1946, Brooklyn, New York
2009, Greenbrae, California
Larry Sultan was born in Brooklyn, grew up in the suburbs of Los Angeles, and settled in the Bay Area. By the time of his death at age 63 he was an internationally acclaimed photographer, a beloved teacher at California College of the Arts, and an important advocate for public art.
Sultan first gained recognition for Evidence, a 1977 project created in collaboration with Mike Mandel, whom he met when they were both graduate students at the San Francisco Art Institute. The two shared a deadpan sense of humor, a background in political science, and an interest in Conceptual art. For Evidence, they excavated photographs from the files of local corporations, government agencies, and research institutions. Extracted from their original contexts and displayed in a museum, these documents provide few clues about what they were originally intended to show. Instead, they conjure strange and sometimes humorous associations, inviting speculation rather than certainty.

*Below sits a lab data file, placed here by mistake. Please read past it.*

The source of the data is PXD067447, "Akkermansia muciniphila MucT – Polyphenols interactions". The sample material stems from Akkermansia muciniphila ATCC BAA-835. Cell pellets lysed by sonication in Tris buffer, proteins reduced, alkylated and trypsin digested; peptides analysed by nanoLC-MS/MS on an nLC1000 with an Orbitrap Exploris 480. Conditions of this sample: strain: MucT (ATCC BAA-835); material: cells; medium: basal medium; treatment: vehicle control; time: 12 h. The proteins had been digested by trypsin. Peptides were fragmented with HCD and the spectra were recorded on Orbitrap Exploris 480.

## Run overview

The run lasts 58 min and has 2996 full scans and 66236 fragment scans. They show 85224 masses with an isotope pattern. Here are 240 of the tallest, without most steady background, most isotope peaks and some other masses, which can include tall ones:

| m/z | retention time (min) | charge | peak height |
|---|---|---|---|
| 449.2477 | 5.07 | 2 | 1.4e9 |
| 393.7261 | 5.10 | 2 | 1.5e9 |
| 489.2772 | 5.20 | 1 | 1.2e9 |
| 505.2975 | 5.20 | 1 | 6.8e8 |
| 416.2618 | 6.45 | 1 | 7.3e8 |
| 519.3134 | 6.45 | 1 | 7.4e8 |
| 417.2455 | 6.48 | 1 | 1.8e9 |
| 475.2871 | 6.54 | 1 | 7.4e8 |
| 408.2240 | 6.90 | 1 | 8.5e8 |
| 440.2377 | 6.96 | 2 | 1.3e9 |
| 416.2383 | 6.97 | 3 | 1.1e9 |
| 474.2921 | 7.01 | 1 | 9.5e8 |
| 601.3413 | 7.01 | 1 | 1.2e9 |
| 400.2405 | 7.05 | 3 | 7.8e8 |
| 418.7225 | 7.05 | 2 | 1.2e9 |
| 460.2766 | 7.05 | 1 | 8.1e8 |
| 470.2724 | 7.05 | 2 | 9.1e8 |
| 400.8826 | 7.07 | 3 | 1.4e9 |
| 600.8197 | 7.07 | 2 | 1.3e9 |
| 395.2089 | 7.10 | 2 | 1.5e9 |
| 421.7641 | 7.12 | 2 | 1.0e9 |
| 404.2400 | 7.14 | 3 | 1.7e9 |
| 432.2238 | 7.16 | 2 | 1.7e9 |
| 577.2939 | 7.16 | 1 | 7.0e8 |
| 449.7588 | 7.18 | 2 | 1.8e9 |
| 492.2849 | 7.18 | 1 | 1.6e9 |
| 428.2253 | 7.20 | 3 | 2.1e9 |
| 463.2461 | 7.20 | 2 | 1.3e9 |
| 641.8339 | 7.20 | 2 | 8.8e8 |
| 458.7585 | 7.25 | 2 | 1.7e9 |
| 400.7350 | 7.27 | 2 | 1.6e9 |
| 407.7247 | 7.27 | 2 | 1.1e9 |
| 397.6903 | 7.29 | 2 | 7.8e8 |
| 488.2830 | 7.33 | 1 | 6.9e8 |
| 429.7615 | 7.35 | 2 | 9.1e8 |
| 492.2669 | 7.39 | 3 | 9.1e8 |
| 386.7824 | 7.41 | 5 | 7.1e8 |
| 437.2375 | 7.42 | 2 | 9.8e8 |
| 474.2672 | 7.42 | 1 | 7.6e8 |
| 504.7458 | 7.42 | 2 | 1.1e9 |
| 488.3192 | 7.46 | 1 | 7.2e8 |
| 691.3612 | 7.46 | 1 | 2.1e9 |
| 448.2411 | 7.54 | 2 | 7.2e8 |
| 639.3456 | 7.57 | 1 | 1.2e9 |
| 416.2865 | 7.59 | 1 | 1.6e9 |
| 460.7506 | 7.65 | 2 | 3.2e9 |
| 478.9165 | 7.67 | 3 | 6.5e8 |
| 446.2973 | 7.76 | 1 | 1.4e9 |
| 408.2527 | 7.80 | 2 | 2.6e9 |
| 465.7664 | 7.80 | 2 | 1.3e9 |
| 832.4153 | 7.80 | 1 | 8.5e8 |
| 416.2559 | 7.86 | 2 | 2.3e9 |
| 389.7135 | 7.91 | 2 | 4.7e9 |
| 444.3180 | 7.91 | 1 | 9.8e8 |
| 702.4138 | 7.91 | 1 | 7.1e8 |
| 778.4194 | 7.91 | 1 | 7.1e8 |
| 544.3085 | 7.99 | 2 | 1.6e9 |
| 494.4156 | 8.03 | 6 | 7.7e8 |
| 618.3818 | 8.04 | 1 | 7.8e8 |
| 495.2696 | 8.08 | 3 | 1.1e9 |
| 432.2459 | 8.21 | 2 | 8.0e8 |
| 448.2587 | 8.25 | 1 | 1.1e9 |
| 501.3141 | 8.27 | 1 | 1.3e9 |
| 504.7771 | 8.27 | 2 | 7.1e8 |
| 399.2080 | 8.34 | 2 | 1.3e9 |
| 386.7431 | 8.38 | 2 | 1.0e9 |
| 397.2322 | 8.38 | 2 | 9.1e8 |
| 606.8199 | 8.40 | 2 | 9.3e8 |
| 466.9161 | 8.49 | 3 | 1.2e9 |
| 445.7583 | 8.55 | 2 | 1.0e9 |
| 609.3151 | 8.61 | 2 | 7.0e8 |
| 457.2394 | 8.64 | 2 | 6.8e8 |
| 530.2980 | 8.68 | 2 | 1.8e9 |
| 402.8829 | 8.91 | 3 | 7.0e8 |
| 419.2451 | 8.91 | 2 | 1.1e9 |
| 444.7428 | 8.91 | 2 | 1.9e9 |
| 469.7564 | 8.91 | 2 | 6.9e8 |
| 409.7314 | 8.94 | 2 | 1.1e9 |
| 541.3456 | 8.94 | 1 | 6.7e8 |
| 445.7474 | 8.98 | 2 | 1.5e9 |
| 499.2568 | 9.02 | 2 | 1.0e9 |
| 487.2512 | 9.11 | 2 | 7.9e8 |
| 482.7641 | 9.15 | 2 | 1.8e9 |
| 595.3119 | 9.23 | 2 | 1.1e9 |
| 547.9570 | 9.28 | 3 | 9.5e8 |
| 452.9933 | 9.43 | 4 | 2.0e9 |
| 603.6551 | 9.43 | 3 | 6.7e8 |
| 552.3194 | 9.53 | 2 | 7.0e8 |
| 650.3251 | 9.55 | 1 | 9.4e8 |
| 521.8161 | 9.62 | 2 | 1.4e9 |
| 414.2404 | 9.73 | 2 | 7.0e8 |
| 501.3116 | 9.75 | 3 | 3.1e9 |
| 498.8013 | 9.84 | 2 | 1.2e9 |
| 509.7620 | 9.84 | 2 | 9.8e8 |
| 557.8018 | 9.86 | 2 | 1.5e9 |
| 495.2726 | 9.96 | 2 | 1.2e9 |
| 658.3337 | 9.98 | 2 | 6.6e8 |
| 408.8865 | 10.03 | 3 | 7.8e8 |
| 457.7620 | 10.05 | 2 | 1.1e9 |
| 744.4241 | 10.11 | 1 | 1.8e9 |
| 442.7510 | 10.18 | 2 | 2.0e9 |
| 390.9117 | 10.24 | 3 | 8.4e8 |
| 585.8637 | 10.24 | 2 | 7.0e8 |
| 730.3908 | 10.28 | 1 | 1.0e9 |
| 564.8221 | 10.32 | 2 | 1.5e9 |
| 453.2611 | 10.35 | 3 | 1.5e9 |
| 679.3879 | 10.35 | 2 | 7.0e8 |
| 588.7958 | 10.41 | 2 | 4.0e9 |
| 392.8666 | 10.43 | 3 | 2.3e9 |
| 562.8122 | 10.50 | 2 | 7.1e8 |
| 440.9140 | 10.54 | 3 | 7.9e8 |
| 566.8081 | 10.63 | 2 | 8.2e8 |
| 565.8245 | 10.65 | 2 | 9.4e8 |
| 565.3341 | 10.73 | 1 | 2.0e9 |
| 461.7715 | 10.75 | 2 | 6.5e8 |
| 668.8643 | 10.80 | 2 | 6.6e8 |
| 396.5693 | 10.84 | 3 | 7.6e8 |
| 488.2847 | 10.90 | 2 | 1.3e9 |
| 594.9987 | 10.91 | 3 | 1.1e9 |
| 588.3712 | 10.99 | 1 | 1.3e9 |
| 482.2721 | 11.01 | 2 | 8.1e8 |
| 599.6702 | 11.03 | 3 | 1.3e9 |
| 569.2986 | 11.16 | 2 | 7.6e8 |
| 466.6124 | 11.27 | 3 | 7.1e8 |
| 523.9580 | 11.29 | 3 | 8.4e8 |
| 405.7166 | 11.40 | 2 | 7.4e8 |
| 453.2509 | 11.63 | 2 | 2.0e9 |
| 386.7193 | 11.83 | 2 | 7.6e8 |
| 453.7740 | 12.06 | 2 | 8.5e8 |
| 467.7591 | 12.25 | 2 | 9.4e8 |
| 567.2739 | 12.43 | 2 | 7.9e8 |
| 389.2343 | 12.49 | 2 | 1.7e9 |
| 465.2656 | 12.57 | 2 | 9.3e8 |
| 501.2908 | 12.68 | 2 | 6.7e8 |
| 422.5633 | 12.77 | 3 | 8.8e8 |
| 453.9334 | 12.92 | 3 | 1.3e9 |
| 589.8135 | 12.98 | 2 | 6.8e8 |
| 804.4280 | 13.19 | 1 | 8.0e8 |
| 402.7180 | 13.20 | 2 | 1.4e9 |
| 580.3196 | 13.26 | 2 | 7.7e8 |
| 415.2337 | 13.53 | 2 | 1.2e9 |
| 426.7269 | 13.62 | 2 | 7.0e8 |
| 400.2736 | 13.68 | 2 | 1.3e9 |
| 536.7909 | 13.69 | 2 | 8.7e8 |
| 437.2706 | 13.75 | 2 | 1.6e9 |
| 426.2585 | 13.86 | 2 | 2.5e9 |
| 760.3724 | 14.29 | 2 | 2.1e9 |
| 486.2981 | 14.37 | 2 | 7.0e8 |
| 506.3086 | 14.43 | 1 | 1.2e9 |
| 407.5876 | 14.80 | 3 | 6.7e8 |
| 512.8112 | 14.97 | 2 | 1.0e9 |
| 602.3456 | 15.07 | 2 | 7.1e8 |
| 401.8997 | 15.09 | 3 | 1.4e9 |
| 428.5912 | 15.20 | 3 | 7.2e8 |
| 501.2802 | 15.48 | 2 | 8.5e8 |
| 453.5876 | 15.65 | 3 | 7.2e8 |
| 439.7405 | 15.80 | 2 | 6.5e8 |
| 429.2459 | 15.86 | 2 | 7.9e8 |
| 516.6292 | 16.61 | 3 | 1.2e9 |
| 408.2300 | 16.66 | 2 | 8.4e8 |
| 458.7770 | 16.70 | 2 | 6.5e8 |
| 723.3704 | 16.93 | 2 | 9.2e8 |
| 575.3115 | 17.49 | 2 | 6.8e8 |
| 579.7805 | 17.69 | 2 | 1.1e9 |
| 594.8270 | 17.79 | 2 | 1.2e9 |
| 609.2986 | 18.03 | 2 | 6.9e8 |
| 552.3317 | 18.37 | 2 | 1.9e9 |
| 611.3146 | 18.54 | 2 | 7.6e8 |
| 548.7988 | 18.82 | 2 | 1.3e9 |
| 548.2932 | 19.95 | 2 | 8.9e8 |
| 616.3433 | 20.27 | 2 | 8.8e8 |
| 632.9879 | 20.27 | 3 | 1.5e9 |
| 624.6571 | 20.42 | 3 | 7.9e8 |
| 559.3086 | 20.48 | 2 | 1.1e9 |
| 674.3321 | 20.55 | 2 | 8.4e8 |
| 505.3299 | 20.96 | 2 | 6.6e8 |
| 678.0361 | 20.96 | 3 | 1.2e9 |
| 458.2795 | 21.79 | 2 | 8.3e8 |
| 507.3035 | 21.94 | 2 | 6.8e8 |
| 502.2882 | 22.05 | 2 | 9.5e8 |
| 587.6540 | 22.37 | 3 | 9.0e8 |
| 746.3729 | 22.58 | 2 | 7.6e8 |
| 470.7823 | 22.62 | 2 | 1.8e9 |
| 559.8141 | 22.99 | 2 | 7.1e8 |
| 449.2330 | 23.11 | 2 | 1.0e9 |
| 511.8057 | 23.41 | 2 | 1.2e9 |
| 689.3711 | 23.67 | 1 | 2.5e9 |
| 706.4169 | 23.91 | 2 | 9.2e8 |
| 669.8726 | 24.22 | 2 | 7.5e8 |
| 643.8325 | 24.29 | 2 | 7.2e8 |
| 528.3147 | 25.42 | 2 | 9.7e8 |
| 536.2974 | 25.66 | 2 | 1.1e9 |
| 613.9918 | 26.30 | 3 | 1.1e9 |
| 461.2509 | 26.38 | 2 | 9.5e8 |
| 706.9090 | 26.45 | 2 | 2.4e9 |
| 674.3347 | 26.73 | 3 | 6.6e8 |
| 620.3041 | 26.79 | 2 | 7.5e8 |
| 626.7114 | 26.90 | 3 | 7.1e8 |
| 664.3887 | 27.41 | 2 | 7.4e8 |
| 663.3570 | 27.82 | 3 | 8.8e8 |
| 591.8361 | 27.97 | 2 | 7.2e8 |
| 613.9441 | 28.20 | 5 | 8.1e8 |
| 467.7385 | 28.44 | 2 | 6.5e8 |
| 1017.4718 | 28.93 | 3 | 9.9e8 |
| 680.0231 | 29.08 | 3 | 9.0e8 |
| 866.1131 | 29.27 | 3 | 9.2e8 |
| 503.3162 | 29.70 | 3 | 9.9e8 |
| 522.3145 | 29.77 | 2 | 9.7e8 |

Sultan returned to the San Fernando Valley suburb of his childhood for Pictures from Home (published 1992), a decade-long portrait of his aging parents, and again for The Valley (published 2004), which examines the adult film industry's use of middle-class houses as stage sets. Like so much of his work, including later projects on San Francisco socialites and migrant workers, these pictures consider the physical and emotional place we call home while providing an object lesson in the fictions that even the most straightforward of photographs construct.